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US F-16 jet dumped fuel tanks in Japanese lake and Japan is demanding answers

A U.S. Air Force F-16 Fighting Falcon aircraft assigned to the 35th Fighter Squadron takes off on a simulated combat sortie during operational readiness exercise (ORE) Beverly Bulldog 14-01 at Kunsan Air Base, South Korea, Nov. 19, 2013. (DoD photo by Senior Airman Armando A. Schwier-Morales, U.S. Air Force/Released)
February 21, 2018

A U.S. fighter jet experiencing an engine fire dropped two fuel tanks into Japan’s Lake Ogawara while fisherman were fishing below, Agence France-Presse (AFP) recently reported. The Japanese Defense Ministry is now seeking an explanation.

“We are asking the U.S. side to explain what happened and it’s cause, and we fully demand the U.S. side take prevention measures,” Japan’s Defense Minister Itsunori Onodera said at a press conference.

An F-16 jet assigned to Misawa Air Base in Japan was forced to “jettison two external fuel tanks into an unpopulated area” due to an engine fire, according to a U.S. military statement. The aircraft landed back at Misawa Air Base after dumping the fuel tanks.

NDTV (Twitter)

“The safety of our airmen and our Japanese neighbours is our number one priority during flying operations,” said Col. R. Scott Jobe, the 35th Fighting Wing commander. “We will conduct a thorough investigation to determine the root cause of this incident.”

Even though no injuries were reported, the aircraft landed a few hundred meters away from fishermen at the lake.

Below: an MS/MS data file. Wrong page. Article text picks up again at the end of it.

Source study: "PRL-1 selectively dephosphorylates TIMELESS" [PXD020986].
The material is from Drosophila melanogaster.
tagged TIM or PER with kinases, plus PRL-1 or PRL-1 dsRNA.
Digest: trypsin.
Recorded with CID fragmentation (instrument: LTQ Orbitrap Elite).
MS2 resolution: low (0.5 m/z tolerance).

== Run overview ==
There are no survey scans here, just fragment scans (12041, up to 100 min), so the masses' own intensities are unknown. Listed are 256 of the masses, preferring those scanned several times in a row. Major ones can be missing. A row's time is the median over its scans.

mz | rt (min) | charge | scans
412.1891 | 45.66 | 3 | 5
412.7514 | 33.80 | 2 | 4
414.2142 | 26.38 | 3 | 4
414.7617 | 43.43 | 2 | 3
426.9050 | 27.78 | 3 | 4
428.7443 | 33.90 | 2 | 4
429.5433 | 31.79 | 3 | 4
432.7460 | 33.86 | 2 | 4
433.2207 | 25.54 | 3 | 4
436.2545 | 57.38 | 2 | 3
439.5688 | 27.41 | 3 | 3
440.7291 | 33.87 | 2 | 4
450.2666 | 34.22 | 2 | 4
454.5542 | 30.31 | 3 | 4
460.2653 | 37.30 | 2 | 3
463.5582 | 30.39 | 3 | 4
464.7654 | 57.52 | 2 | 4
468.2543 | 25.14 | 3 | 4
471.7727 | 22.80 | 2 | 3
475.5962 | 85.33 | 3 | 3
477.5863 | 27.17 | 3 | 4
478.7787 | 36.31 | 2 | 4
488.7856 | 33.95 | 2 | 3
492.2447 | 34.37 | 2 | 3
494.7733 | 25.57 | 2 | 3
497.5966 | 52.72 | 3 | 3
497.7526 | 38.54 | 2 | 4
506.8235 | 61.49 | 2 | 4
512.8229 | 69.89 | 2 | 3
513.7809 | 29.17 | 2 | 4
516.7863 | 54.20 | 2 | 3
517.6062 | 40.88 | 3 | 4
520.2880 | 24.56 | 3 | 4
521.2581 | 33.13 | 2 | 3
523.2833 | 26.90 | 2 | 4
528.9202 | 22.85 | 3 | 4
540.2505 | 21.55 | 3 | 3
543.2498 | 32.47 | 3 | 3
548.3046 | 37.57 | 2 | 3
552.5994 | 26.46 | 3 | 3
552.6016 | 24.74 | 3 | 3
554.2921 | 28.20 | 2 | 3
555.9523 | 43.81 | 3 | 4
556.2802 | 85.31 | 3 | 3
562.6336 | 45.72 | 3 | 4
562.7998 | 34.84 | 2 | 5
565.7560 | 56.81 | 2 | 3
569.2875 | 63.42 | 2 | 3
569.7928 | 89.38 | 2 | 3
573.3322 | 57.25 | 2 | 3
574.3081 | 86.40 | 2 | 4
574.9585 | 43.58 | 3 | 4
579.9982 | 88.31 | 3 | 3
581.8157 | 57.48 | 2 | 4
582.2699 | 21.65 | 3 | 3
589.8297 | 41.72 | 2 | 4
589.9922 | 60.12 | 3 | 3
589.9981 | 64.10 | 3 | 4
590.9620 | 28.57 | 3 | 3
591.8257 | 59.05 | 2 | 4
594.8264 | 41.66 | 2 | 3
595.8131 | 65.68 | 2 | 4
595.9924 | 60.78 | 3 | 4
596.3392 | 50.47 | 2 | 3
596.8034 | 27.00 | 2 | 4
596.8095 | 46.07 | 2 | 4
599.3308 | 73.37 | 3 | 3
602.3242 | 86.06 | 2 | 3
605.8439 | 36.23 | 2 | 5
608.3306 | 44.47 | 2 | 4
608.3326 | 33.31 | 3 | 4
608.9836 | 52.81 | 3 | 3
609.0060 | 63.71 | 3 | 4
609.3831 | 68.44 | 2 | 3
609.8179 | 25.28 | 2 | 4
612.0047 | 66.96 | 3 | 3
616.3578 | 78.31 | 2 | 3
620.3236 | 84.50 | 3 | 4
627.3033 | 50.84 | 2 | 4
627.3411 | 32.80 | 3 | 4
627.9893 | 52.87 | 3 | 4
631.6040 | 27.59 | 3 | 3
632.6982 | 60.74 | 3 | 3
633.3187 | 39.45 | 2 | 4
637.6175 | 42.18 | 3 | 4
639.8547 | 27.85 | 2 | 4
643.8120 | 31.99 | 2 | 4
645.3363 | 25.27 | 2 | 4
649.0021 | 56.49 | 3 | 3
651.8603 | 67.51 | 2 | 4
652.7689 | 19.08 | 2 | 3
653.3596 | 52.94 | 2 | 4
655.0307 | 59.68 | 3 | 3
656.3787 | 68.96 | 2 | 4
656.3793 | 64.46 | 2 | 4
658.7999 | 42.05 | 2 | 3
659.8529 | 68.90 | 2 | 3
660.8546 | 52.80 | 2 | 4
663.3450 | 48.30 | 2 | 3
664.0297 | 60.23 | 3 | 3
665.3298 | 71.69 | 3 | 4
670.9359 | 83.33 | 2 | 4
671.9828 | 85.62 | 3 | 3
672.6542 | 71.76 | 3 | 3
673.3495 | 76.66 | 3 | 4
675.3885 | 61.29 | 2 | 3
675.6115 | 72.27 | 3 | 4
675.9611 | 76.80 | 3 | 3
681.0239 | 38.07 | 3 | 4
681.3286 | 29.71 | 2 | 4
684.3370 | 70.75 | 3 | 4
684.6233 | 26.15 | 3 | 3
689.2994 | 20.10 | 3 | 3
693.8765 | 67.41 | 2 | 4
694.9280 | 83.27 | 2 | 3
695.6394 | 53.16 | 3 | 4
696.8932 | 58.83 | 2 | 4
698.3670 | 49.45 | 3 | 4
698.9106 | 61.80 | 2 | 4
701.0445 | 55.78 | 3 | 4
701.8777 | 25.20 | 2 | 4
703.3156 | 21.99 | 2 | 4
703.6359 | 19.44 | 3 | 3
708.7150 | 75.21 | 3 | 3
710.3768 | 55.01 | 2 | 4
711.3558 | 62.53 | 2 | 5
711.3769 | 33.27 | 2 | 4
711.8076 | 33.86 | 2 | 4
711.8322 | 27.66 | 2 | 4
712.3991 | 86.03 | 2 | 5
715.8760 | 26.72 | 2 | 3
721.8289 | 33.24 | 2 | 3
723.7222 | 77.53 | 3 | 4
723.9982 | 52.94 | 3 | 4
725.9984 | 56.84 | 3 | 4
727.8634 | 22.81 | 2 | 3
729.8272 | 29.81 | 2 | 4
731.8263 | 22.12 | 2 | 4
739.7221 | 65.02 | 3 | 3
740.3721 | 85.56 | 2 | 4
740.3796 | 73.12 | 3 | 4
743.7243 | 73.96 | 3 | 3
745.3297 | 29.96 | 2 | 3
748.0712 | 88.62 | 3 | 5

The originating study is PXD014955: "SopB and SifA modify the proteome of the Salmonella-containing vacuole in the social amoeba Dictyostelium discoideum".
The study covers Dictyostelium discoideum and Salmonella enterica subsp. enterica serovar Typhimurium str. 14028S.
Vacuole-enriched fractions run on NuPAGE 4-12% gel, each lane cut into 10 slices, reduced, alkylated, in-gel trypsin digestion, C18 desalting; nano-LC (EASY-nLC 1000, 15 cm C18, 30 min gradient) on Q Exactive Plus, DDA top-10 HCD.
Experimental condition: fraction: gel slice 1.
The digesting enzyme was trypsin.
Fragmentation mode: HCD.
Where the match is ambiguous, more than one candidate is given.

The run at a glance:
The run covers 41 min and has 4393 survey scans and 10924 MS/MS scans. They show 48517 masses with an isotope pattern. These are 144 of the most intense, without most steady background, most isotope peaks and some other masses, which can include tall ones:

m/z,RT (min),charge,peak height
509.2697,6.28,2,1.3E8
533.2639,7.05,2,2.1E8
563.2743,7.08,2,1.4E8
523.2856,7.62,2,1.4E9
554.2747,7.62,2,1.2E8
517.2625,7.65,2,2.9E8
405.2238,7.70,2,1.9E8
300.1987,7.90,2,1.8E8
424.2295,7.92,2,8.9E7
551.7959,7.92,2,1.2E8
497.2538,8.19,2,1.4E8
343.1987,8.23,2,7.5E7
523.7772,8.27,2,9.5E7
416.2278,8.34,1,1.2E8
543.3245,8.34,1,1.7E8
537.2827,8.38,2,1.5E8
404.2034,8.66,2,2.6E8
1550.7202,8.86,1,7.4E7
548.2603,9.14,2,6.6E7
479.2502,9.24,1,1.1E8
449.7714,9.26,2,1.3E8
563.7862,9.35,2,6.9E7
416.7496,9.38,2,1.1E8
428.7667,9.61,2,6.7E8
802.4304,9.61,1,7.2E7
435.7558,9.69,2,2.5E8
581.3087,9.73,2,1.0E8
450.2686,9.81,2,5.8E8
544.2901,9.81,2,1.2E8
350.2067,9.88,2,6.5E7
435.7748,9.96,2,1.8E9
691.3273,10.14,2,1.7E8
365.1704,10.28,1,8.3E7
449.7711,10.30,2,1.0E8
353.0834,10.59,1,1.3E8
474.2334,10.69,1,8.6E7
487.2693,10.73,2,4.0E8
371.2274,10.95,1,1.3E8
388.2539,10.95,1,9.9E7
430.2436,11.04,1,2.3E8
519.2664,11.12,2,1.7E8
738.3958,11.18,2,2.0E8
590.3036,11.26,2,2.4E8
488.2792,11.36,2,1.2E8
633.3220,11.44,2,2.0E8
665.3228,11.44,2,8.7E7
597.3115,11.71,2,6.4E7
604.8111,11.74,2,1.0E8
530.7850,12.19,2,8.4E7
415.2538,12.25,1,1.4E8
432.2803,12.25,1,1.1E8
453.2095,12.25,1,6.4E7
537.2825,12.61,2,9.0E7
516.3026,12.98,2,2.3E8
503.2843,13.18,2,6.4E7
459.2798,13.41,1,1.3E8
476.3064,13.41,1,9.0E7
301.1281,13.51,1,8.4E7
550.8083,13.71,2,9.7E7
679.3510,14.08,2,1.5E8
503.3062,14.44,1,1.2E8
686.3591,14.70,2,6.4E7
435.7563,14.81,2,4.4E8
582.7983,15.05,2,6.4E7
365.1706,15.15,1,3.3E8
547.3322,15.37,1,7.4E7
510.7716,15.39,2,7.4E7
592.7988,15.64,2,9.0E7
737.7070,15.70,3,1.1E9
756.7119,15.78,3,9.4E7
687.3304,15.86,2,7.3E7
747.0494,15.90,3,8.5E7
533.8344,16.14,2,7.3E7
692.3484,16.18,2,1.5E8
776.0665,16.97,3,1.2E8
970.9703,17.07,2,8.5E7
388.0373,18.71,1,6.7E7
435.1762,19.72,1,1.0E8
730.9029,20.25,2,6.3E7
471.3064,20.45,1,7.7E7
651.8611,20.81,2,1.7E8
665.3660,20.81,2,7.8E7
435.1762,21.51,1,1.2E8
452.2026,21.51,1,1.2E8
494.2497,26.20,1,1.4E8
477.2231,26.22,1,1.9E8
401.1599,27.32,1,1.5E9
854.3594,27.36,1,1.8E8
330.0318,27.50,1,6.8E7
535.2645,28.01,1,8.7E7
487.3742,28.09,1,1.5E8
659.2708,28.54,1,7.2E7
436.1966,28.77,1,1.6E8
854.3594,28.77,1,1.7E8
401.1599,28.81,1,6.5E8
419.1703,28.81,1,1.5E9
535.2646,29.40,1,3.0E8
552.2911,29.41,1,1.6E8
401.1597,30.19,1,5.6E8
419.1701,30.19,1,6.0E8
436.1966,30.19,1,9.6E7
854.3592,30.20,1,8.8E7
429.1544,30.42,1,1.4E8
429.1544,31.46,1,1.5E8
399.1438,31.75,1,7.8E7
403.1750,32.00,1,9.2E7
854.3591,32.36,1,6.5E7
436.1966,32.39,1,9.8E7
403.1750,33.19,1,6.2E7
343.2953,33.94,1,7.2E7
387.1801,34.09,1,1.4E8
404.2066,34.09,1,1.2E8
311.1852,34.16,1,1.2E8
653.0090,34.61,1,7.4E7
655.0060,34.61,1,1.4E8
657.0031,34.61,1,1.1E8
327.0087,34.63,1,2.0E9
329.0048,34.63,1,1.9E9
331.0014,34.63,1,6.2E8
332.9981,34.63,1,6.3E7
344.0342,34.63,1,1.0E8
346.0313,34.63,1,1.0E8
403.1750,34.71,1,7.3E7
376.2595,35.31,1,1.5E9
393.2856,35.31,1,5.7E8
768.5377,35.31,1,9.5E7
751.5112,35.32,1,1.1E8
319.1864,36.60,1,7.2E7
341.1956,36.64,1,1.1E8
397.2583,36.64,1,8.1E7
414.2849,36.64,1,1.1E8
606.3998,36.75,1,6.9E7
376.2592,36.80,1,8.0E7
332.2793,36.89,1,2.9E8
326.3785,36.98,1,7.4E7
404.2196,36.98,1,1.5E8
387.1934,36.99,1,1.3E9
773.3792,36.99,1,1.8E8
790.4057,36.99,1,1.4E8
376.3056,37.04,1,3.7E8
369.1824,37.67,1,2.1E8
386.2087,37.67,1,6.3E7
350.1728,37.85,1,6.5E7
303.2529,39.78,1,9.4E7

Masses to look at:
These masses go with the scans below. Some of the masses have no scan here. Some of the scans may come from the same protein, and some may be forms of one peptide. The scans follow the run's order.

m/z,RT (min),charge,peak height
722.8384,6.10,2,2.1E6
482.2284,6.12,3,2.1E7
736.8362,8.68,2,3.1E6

“I was surprised to see a big splash. Imagine being hit by one of those. It is a good thing no one was hurt,” said fisherman Masahiko Yamada, Japan Times reported.

“Ensuring the safety of local residents is the basic premise (of base) operations. We strongly urge the U.S. side to see that safety is ensured, the cause is investigated and measures are taken to avoid the same thing from happening again,” Prime Minister Shinzo Abe said at a meeting.

All fishing activities on Lake Ogawara have been halted until the tanks have been collected and the oil debris is cleared, Mainichi Japan reported.

All 385 kilograms of basket clams caught that day on the southern side of the lake were discarded as a result of the oil debris.

Local fishermen are now seeking compensation for the fishing ban. Fishermen are losing up to $37,000 every day in shellfish during peak season, Stars and Stripes reported.

Last month, Defense Secretary Jim Mattis apologized to Onodera following a number of U.S. aircraft-related accidents.

In December this past year, a CH-53E Super Stallion helicopter window fell onto the grounds of an Okinawan elementary school where children were playing. In October of last year, a U.S. military helicopter went up in flames after making an emergency landing in Okinawa.

In January, there were three separate emergency landings in Okinawa.